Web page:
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Moving with Pets

Relocating your family pet requires meticulous timing, careful planning, attention to detail and a gift for logistics!  It is essential to research shipping options, export & import conditions, as well as documentation and possible quarantine requirements well in advance of the actual move.  You must also allow for the likely expenses involved – and these can mount up.  But set against all this, most of us regard our pets as full-fledged members of the family and would never dream of leaving them behind. 



Bringing your much-loved family friend along on an international assignment helps to maintain a sense of stability for a family in an unfamiliar environment – especially for children.


Pet Moving Checklist

1.        Find out what the requirements for bringing your pet to your destination country are.   You can obtain this information from your moving company (Allied Pickfords Moscow provides this kind of information to its customers), the Embassy/consulate of the country you are moving to, your airline/travel agent and your local vet.  

2.      If import permits are required to import your pet(s) to your destination country, find out what you need to do in order to apply for/obtain the import permit(s).  Start the process early – in some countries import permit applications can take a month or longer to be approved.

3.      If your pet(s) will have to go into quarantine in your destination country, find and make all necessary arrangements with a good quarantine kennel.   Your moving company should be able to recommend one to you.  

4.      Schedule an appointment with your local vet for a checkup.  Refresh vaccinations and have additional vaccinations required by your destination country done.   Remember to start this process early, preferably at least two months prior to your departure.  Certain vaccinations might prevent your pet from traveling for several weeks and/or might have to be administered one month prior to your arrival in your destination country.    You might also have to get a number of blood tests done.  

5.      Obtain vaccination records from your local vet.  Vaccination records come in different forms.  Some countries (e.g. Western Europe and Russia) issue convenient pet (travel) passports for pets.  These are very convenient as they contain all pertinent information of your pet, including a description (breed, age, color, name) and a photo.  Vaccination records are part of this passport.  Other countries such as the United States do not issue pet travel passport; instead the vaccination record will simply come on a piece of paper from your local vet certifying that your pet was vaccinated against a certain disease(-s) on a certain date(s) with a certain vaccine(s).   Also obtain copies of your pet’s health records to take with you to your new country.  This will allow your new vet to access all pertinent health information for your pet quickly.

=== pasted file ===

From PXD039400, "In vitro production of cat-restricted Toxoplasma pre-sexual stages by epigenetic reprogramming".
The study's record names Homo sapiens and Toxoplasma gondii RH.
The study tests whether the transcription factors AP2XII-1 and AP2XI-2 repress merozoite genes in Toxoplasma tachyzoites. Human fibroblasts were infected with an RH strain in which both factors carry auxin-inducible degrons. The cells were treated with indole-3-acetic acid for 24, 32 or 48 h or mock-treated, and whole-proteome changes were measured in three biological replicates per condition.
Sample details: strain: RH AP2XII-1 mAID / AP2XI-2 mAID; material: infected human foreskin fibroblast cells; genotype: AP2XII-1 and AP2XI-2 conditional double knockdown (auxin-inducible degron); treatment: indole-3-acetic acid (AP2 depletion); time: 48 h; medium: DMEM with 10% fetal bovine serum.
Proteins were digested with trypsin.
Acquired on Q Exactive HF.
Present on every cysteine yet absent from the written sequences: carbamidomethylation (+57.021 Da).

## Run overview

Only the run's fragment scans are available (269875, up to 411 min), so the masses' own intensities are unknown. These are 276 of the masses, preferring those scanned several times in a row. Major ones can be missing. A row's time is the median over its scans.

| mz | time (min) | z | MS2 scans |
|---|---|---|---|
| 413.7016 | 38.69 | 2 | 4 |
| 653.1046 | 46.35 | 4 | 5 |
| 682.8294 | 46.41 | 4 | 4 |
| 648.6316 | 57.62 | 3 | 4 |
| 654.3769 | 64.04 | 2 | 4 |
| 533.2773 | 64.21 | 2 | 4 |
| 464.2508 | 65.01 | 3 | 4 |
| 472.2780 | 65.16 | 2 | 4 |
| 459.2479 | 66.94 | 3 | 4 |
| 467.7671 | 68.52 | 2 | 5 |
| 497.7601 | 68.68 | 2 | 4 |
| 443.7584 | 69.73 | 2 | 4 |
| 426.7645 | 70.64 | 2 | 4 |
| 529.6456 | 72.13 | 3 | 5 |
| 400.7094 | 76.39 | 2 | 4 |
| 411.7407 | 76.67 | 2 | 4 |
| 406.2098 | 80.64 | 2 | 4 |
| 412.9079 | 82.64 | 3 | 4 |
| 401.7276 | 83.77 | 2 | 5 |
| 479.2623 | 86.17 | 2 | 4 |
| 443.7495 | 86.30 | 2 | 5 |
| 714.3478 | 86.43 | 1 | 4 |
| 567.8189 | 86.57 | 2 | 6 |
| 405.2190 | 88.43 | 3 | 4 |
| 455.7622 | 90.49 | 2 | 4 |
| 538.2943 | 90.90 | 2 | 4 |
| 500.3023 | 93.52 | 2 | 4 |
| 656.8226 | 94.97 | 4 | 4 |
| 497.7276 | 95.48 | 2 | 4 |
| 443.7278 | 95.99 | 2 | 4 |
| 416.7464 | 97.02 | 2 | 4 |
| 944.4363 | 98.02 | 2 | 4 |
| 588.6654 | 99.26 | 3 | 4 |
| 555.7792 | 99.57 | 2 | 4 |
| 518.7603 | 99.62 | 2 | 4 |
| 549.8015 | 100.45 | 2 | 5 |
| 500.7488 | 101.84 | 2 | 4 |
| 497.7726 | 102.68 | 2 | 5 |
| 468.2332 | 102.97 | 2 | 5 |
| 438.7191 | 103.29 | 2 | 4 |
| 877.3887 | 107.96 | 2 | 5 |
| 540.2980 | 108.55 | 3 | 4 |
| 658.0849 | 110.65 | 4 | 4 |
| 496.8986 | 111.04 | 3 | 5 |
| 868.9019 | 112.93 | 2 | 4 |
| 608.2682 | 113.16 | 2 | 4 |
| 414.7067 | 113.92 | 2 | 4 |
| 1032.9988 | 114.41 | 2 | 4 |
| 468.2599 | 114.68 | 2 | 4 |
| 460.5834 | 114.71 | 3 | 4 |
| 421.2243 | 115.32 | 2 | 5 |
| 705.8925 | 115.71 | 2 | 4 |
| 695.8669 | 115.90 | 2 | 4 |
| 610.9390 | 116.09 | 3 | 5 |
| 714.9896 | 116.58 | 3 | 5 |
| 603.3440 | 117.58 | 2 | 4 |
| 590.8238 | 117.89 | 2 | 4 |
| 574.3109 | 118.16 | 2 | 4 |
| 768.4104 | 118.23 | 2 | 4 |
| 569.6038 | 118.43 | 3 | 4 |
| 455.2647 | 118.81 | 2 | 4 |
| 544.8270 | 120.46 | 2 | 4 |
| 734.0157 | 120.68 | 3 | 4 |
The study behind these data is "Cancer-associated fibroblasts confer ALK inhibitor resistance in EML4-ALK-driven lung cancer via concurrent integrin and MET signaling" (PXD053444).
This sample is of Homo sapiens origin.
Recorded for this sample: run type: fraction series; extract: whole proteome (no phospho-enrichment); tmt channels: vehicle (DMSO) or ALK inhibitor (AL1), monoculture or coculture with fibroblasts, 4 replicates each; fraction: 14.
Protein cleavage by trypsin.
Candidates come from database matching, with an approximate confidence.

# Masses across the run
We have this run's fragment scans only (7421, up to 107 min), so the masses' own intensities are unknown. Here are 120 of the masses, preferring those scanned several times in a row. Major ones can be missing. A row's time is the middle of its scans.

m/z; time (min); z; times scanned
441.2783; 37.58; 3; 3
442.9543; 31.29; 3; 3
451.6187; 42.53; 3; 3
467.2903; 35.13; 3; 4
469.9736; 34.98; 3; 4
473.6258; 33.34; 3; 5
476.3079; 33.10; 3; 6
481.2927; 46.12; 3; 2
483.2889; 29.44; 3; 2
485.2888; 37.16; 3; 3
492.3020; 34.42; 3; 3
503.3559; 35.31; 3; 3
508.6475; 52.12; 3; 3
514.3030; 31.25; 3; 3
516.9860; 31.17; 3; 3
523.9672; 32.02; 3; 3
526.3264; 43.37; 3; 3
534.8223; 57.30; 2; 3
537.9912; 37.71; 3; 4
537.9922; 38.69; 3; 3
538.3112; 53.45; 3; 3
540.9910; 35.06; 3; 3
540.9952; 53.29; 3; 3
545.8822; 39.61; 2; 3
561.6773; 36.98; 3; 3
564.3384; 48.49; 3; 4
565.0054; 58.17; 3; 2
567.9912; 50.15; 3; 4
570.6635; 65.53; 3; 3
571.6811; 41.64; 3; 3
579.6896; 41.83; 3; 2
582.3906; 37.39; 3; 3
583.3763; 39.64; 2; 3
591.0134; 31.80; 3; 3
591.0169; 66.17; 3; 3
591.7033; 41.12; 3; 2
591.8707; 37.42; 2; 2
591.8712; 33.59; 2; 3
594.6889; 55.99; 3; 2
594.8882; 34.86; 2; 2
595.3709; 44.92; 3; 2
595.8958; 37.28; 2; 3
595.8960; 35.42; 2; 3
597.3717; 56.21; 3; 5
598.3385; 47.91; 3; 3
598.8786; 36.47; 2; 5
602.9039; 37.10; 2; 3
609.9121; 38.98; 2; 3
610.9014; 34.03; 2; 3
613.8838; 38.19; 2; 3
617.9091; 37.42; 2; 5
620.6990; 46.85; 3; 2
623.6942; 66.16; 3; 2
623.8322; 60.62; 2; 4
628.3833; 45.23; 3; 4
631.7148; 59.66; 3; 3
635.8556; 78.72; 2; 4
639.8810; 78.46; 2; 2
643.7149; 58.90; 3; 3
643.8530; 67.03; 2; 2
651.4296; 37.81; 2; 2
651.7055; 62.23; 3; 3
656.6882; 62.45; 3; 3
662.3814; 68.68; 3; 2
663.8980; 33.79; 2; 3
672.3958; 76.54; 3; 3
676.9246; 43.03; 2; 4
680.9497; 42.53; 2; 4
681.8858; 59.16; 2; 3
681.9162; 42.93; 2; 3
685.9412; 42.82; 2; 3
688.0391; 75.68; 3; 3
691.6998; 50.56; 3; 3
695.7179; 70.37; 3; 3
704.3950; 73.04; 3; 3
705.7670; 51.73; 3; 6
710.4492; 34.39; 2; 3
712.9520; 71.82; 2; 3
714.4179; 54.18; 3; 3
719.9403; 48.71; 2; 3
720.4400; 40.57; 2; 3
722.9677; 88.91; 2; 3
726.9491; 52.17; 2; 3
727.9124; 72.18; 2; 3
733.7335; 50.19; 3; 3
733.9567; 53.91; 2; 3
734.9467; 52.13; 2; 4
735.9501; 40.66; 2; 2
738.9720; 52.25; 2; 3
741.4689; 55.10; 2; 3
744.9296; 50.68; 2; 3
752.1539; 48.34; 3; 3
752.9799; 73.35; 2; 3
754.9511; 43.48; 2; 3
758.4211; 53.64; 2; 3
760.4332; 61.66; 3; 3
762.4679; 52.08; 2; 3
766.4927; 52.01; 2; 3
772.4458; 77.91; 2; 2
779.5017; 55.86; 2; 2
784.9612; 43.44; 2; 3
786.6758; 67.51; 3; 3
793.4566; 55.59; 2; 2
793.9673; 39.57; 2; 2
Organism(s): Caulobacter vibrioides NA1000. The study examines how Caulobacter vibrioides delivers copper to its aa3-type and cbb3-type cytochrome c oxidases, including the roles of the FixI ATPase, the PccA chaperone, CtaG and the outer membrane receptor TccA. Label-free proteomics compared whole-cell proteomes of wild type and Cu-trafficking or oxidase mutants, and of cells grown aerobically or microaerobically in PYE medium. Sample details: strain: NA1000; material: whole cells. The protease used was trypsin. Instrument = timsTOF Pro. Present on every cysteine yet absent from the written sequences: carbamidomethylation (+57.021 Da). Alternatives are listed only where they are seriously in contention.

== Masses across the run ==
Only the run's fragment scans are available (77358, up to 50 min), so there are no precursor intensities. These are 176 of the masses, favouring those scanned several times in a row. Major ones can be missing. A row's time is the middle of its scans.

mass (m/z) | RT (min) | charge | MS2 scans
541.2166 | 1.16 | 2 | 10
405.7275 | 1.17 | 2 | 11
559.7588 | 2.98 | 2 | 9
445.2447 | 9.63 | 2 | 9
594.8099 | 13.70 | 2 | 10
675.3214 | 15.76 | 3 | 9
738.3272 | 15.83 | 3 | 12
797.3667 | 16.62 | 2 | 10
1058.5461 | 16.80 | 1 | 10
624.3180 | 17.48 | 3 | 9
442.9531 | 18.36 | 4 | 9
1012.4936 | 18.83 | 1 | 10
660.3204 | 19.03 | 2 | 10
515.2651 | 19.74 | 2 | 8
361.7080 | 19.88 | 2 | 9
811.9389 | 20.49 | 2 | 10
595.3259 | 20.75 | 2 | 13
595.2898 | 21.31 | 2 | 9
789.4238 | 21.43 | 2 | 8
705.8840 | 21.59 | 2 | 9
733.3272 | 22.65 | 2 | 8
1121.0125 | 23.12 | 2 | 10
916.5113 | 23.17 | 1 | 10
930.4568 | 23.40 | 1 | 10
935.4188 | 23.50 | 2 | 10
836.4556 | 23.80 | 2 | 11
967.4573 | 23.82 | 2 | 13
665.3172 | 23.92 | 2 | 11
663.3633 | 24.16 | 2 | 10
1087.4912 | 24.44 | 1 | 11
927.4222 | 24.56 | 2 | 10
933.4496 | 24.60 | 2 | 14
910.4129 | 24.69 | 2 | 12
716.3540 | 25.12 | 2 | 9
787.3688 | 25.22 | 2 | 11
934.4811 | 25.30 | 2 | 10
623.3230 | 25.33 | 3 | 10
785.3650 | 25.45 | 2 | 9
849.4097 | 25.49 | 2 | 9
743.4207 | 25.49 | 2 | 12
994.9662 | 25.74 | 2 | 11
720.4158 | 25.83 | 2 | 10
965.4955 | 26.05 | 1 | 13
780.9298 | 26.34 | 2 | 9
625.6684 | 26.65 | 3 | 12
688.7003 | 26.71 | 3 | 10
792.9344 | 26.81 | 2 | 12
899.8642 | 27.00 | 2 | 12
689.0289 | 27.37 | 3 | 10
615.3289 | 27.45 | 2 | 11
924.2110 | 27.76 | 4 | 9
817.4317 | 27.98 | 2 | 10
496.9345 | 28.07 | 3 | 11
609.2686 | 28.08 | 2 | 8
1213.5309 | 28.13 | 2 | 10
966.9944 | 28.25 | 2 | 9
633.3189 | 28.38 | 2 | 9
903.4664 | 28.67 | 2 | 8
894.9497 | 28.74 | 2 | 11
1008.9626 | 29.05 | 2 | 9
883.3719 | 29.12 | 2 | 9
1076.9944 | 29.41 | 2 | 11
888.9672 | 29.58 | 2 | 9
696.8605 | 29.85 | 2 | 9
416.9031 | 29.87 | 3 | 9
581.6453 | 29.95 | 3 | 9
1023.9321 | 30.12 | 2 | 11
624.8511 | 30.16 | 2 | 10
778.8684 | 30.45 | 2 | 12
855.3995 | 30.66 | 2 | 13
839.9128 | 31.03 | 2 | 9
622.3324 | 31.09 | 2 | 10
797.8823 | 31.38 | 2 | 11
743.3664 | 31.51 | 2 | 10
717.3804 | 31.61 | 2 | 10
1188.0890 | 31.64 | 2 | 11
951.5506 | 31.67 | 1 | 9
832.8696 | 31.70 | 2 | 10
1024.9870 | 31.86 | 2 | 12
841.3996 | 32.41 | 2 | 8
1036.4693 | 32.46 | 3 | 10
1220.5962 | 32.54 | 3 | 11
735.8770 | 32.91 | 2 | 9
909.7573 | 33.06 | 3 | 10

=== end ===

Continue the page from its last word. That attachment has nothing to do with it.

6.      If you are moving to Russia from a country that uses micro chipping for pets, have your pet micro chipped before departure.  Microchips are not yet in use in Russia, and even though you will find vets that will micro chip your pet in Moscow, the chips themselves are not available in Russia. 

7.      Obtain a health certificate from your local vet a few days before departure.   This certificate is usually issued no more than three days before your pet’s departure from your origin country, but time frames vary from country to country.

Making Travel Arrangements

1.        Call your airline/travel agent as soon as possible to book your pet on all required flights.  In order to obtain a price for transporting your pet(s) from the airline/your travel agent you must provide them with the size of your pets kennel (height, width, and length), the weight of the empty kennel and the weight of your pet.   Provide the airline/your travel agent with your travel itinerary and ask them to check whether the airline(s) you will be using will accept your pet(s) on that particular routing and on the dates required.   Remember that you cannot show up at the airport with your pet without having made prior arrangements with the airline – in the vast majority of cases they will not accept your pet.  Based on the information you provide, the airline or travel agent will put in a request all the way through to your final destinations and will then re-confirm that you will be able to take your pet with you as planned. Even if you are flying to a short-haul destination such as Germany or France with your cat or small dog and want to take it on board with you, you must tell the airline in advance that you will be bringing a pet on board the plane.  All airlines have restrictions on the number of animals that are allowed on board (i.e. not in the cargo hold) on any flight.

2.      Find out whether import duties for pets will apply in your destination country and if so, how they are calculated.  For example, import duties are payable on all animals arriving the Russian Federation as cargo – whether accompanied or unaccompanied.